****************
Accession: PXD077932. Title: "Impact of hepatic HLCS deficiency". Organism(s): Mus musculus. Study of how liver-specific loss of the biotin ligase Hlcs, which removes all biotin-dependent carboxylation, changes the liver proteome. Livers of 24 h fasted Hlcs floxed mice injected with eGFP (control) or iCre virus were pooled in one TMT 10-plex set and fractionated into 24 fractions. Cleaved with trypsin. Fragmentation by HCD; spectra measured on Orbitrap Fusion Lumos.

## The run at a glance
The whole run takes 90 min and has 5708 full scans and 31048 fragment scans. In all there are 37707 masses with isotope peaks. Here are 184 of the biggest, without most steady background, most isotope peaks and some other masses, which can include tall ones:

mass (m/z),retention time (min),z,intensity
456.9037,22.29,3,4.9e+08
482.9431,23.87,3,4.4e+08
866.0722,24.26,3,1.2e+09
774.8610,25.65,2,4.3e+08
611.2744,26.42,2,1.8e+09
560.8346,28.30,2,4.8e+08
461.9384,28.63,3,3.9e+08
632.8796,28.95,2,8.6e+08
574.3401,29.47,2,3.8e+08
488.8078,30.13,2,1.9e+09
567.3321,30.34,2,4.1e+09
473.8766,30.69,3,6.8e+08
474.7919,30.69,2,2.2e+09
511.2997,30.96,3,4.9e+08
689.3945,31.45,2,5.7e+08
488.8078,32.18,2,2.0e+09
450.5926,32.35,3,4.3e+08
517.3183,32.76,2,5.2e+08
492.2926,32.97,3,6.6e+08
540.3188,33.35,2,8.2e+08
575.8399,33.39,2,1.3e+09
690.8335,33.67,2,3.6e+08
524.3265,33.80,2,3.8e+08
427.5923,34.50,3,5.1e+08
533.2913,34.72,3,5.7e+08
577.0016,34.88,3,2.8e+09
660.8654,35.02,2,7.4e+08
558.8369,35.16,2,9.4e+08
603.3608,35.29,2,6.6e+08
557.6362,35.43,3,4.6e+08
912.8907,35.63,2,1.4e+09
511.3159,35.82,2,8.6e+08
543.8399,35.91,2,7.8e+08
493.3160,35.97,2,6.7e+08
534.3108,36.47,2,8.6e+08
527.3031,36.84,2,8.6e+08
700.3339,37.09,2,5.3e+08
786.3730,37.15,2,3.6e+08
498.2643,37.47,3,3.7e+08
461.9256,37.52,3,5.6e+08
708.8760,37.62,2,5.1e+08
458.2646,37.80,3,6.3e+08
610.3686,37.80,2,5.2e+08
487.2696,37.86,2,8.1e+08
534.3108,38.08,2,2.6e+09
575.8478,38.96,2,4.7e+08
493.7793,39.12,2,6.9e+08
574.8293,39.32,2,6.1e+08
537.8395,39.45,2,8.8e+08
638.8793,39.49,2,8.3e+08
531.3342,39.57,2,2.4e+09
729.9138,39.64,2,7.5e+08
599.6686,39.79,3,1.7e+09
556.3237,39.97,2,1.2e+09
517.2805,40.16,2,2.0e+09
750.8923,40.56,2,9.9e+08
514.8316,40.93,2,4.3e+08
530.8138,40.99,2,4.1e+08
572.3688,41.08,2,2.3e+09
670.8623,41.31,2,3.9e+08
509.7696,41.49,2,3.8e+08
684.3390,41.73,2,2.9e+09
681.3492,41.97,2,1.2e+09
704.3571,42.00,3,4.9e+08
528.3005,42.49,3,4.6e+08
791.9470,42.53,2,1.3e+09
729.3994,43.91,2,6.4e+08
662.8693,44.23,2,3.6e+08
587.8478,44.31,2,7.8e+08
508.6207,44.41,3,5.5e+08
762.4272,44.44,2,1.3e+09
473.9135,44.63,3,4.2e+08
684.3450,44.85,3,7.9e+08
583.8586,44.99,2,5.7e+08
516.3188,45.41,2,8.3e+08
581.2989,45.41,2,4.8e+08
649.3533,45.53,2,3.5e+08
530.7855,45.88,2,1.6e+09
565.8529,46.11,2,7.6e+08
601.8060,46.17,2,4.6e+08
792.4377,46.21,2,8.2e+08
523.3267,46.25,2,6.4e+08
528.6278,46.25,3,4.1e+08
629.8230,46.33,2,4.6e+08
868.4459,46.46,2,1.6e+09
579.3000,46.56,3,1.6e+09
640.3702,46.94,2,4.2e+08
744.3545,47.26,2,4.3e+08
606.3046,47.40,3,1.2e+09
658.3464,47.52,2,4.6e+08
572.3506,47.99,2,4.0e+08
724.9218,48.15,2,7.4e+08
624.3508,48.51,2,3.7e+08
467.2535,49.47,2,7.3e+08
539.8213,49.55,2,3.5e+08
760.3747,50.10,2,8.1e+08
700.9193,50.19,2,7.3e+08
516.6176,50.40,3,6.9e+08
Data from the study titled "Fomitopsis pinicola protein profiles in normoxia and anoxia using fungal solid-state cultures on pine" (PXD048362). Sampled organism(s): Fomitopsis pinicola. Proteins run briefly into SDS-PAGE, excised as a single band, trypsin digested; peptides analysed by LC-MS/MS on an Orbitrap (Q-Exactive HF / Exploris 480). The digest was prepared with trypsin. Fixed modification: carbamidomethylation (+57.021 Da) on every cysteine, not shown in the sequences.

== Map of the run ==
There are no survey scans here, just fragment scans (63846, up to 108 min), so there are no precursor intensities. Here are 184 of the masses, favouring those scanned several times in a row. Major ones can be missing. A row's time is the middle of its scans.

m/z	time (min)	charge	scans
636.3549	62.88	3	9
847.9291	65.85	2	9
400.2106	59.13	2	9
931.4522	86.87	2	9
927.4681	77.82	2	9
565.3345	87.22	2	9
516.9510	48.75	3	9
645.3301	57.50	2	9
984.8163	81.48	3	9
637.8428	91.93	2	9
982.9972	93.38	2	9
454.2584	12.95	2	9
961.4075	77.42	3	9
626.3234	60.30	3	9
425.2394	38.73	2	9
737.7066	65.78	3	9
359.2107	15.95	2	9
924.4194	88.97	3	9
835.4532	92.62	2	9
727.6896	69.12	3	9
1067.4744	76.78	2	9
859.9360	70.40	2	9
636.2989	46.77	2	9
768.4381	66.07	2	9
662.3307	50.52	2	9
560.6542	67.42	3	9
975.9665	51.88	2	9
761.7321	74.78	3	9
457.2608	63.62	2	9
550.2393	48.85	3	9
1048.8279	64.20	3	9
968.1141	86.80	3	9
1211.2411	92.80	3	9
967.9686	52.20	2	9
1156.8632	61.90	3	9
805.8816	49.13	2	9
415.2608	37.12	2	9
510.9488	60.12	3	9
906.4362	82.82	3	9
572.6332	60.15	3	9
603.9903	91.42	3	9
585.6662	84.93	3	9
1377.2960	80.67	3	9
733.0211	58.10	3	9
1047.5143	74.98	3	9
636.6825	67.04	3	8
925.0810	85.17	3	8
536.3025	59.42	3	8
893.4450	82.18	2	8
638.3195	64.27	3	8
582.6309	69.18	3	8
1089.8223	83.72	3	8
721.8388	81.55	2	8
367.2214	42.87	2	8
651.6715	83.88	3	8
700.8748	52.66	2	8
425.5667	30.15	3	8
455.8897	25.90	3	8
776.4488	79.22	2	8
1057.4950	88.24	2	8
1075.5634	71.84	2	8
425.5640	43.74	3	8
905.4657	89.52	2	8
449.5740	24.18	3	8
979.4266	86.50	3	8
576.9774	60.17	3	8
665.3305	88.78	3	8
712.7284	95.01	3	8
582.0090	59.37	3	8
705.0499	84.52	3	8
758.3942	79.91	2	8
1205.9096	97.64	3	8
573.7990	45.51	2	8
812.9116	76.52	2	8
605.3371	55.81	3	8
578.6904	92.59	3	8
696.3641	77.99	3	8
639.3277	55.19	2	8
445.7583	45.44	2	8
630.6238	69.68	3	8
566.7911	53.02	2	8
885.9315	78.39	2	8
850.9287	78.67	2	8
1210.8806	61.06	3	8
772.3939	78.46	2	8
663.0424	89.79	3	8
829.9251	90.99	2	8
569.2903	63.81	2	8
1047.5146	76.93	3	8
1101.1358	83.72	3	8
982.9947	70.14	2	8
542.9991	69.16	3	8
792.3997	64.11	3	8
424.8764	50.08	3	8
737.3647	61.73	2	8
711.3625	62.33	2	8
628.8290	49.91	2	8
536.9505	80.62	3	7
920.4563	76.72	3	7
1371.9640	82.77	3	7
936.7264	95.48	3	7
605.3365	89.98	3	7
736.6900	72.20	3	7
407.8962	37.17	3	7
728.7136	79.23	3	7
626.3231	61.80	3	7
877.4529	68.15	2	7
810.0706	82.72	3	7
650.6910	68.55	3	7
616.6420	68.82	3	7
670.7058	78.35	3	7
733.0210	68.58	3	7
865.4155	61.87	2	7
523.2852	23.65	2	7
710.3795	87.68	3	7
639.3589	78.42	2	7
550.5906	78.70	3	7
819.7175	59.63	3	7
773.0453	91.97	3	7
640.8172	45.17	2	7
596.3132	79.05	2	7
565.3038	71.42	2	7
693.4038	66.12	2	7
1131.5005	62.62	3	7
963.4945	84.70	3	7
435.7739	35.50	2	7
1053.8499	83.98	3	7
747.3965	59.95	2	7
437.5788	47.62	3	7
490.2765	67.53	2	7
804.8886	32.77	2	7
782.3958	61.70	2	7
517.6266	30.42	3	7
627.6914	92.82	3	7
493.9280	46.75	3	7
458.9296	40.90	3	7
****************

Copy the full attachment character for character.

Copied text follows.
Accession: PXD077932. Title: "Impact of hepatic HLCS deficiency". Organism(s): Mus musculus. Study of how liver-specific loss of the biotin ligase Hlcs, which removes all biotin-dependent carboxylation, changes the liver proteome. Livers of 24 h fasted Hlcs floxed mice injected with eGFP (control) or iCre virus were pooled in one TMT 10-plex set and fractionated into 24 fractions. Cleaved with trypsin. Fragmentation by HCD; spectra measured on Orbitrap Fusion Lumos.

## The run at a glance
The whole run takes 90 min and has 5708 full scans and 31048 fragment scans. In all there are 37707 masses with isotope peaks. Here are 184 of the biggest, without most steady background, most isotope peaks and some other masses, which can include tall ones:

mass (m/z),retention time (min),z,intensity
456.9037,22.29,3,4.9e+08
482.9431,23.87,3,4.4e+08
866.0722,24.26,3,1.2e+09
774.8610,25.65,2,4.3e+08
611.2744,26.42,2,1.8e+09
560.8346,28.30,2,4.8e+08
461.9384,28.63,3,3.9e+08
632.8796,28.95,2,8.6e+08
574.3401,29.47,2,3.8e+08
488.8078,30.13,2,1.9e+09
567.3321,30.34,2,4.1e+09
473.8766,30.69,3,6.8e+08
474.7919,30.69,2,2.2e+09
511.2997,30.96,3,4.9e+08
689.3945,31.45,2,5.7e+08
488.8078,32.18,2,2.0e+09
450.5926,32.35,3,4.3e+08
517.3183,32.76,2,5.2e+08
492.2926,32.97,3,6.6e+08
540.3188,33.35,2,8.2e+08
575.8399,33.39,2,1.3e+09
690.8335,33.67,2,3.6e+08
524.3265,33.80,2,3.8e+08
427.5923,34.50,3,5.1e+08
533.2913,34.72,3,5.7e+08
577.0016,34.88,3,2.8e+09
660.8654,35.02,2,7.4e+08
558.8369,35.16,2,9.4e+08
603.3608,35.29,2,6.6e+08
557.6362,35.43,3,4.6e+08
912.8907,35.63,2,1.4e+09
511.3159,35.82,2,8.6e+08
543.8399,35.91,2,7.8e+08
493.3160,35.97,2,6.7e+08
534.3108,36.47,2,8.6e+08
527.3031,36.84,2,8.6e+08
700.3339,37.09,2,5.3e+08
786.3730,37.15,2,3.6e+08
498.2643,37.47,3,3.7e+08
461.9256,37.52,3,5.6e+08
708.8760,37.62,2,5.1e+08
458.2646,37.80,3,6.3e+08
610.3686,37.80,2,5.2e+08
487.2696,37.86,2,8.1e+08
534.3108,38.08,2,2.6e+09
575.8478,38.96,2,4.7e+08
493.7793,39.12,2,6.9e+08
574.8293,39.32,2,6.1e+08
537.8395,39.45,2,8.8e+08
638.8793,39.49,2,8.3e+08
531.3342,39.57,2,2.4e+09
729.9138,39.64,2,7.5e+08
599.6686,39.79,3,1.7e+09
556.3237,39.97,2,1.2e+09
517.2805,40.16,2,2.0e+09
750.8923,40.56,2,9.9e+08
514.8316,40.93,2,4.3e+08
530.8138,40.99,2,4.1e+08
572.3688,41.08,2,2.3e+09
670.8623,41.31,2,3.9e+08
509.7696,41.49,2,3.8e+08
684.3390,41.73,2,2.9e+09
681.3492,41.97,2,1.2e+09
704.3571,42.00,3,4.9e+08
528.3005,42.49,3,4.6e+08
791.9470,42.53,2,1.3e+09
729.3994,43.91,2,6.4e+08
662.8693,44.23,2,3.6e+08
587.8478,44.31,2,7.8e+08
508.6207,44.41,3,5.5e+08
762.4272,44.44,2,1.3e+09
473.9135,44.63,3,4.2e+08
684.3450,44.85,3,7.9e+08
583.8586,44.99,2,5.7e+08
516.3188,45.41,2,8.3e+08
581.2989,45.41,2,4.8e+08
649.3533,45.53,2,3.5e+08
530.7855,45.88,2,1.6e+09
565.8529,46.11,2,7.6e+08
601.8060,46.17,2,4.6e+08
792.4377,46.21,2,8.2e+08
523.3267,46.25,2,6.4e+08
528.6278,46.25,3,4.1e+08
629.8230,46.33,2,4.6e+08
868.4459,46.46,2,1.6e+09
579.3000,46.56,3,1.6e+09
640.3702,46.94,2,4.2e+08
744.3545,47.26,2,4.3e+08
606.3046,47.40,3,1.2e+09
658.3464,47.52,2,4.6e+08
572.3506,47.99,2,4.0e+08
724.9218,48.15,2,7.4e+08
624.3508,48.51,2,3.7e+08
467.2535,49.47,2,7.3e+08
539.8213,49.55,2,3.5e+08
760.3747,50.10,2,8.1e+08
700.9193,50.19,2,7.3e+08
516.6176,50.40,3,6.9e+08
Data from the study titled "Fomitopsis pinicola protein profiles in normoxia and anoxia using fungal solid-state cultures on pine" (PXD048362). Sampled organism(s): Fomitopsis pinicola. Proteins run briefly into SDS-PAGE, excised as a single band, trypsin digested; peptides analysed by LC-MS/MS on an Orbitrap (Q-Exactive HF / Exploris 480). The digest was prepared with trypsin. Fixed modification: carbamidomethylation (+57.021 Da) on every cysteine, not shown in the sequences.

== Map of the run ==
There are no survey scans here, just fragment scans (63846, up to 108 min), so there are no precursor intensities. Here are 184 of the masses, favouring those scanned several times in a row. Major ones can be missing. A row's time is the middle of its scans.

m/z	time (min)	charge	scans
636.3549	62.88	3	9
847.9291	65.85	2	9
400.2106	59.13	2	9
931.4522	86.87	2	9
927.4681	77.82	2	9
565.3345	87.22	2	9
516.9510	48.75	3	9
645.3301	57.50	2	9
984.8163	81.48	3	9
637.8428	91.93	2	9
982.9972	93.38	2	9
454.2584	12.95	2	9
961.4075	77.42	3	9
626.3234	60.30	3	9
425.2394	38.73	2	9
737.7066	65.78	3	9
359.2107	15.95	2	9
924.4194	88.97	3	9
835.4532	92.62	2	9
727.6896	69.12	3	9
1067.4744	76.78	2	9
859.9360	70.40	2	9
636.2989	46.77	2	9
768.4381	66.07	2	9
662.3307	50.52	2	9
560.6542	67.42	3	9
975.9665	51.88	2	9
761.7321	74.78	3	9
457.2608	63.62	2	9
550.2393	48.85	3	9
1048.8279	64.20	3	9
968.1141	86.80	3	9
1211.2411	92.80	3	9
967.9686	52.20	2	9
1156.8632	61.90	3	9
805.8816	49.13	2	9
415.2608	37.12	2	9
510.9488	60.12	3	9
906.4362	82.82	3	9
572.6332	60.15	3	9
603.9903	91.42	3	9
585.6662	84.93	3	9
1377.2960	80.67	3	9
733.0211	58.10	3	9
1047.5143	74.98	3	9
636.6825	67.04	3	8
925.0810	85.17	3	8
536.3025	59.42	3	8
893.4450	82.18	2	8
638.3195	64.27	3	8
582.6309	69.18	3	8
1089.8223	83.72	3	8
721.8388	81.55	2	8
367.2214	42.87	2	8
651.6715	83.88	3	8
700.8748	52.66	2	8
425.5667	30.15	3	8
455.8897	25.90	3	8
776.4488	79.22	2	8
1057.4950	88.24	2	8
1075.5634	71.84	2	8
425.5640	43.74	3	8
905.4657	89.52	2	8
449.5740	24.18	3	8
979.4266	86.50	3	8
576.9774	60.17	3	8
665.3305	88.78	3	8
712.7284	95.01	3	8
582.0090	59.37	3	8
705.0499	84.52	3	8
758.3942	79.91	2	8
1205.9096	97.64	3	8
573.7990	45.51	2	8
812.9116	76.52	2	8
605.3371	55.81	3	8
578.6904	92.59	3	8
696.3641	77.99	3	8
639.3277	55.19	2	8
445.7583	45.44	2	8
630.6238	69.68	3	8
566.7911	53.02	2	8
885.9315	78.39	2	8
850.9287	78.67	2	8
1210.8806	61.06	3	8
772.3939	78.46	2	8
663.0424	89.79	3	8
829.9251	90.99	2	8
569.2903	63.81	2	8
1047.5146	76.93	3	8
1101.1358	83.72	3	8
982.9947	70.14	2	8
542.9991	69.16	3	8
792.3997	64.11	3	8
424.8764	50.08	3	8
737.3647	61.73	2	8
711.3625	62.33	2	8
628.8290	49.91	2	8
536.9505	80.62	3	7
920.4563	76.72	3	7
1371.9640	82.77	3	7
936.7264	95.48	3	7
605.3365	89.98	3	7
736.6900	72.20	3	7
407.8962	37.17	3	7
728.7136	79.23	3	7
626.3231	61.80	3	7
877.4529	68.15	2	7
810.0706	82.72	3	7
650.6910	68.55	3	7
616.6420	68.82	3	7
670.7058	78.35	3	7
733.0210	68.58	3	7
865.4155	61.87	2	7
523.2852	23.65	2	7
710.3795	87.68	3	7
639.3589	78.42	2	7
550.5906	78.70	3	7
819.7175	59.63	3	7
773.0453	91.97	3	7
640.8172	45.17	2	7
596.3132	79.05	2	7
565.3038	71.42	2	7
693.4038	66.12	2	7
1131.5005	62.62	3	7
963.4945	84.70	3	7
435.7739	35.50	2	7
1053.8499	83.98	3	7
747.3965	59.95	2	7
437.5788	47.62	3	7
490.2765	67.53	2	7
804.8886	32.77	2	7
782.3958	61.70	2	7
517.6266	30.42	3	7
627.6914	92.82	3	7
493.9280	46.75	3	7
458.9296	40.90	3	7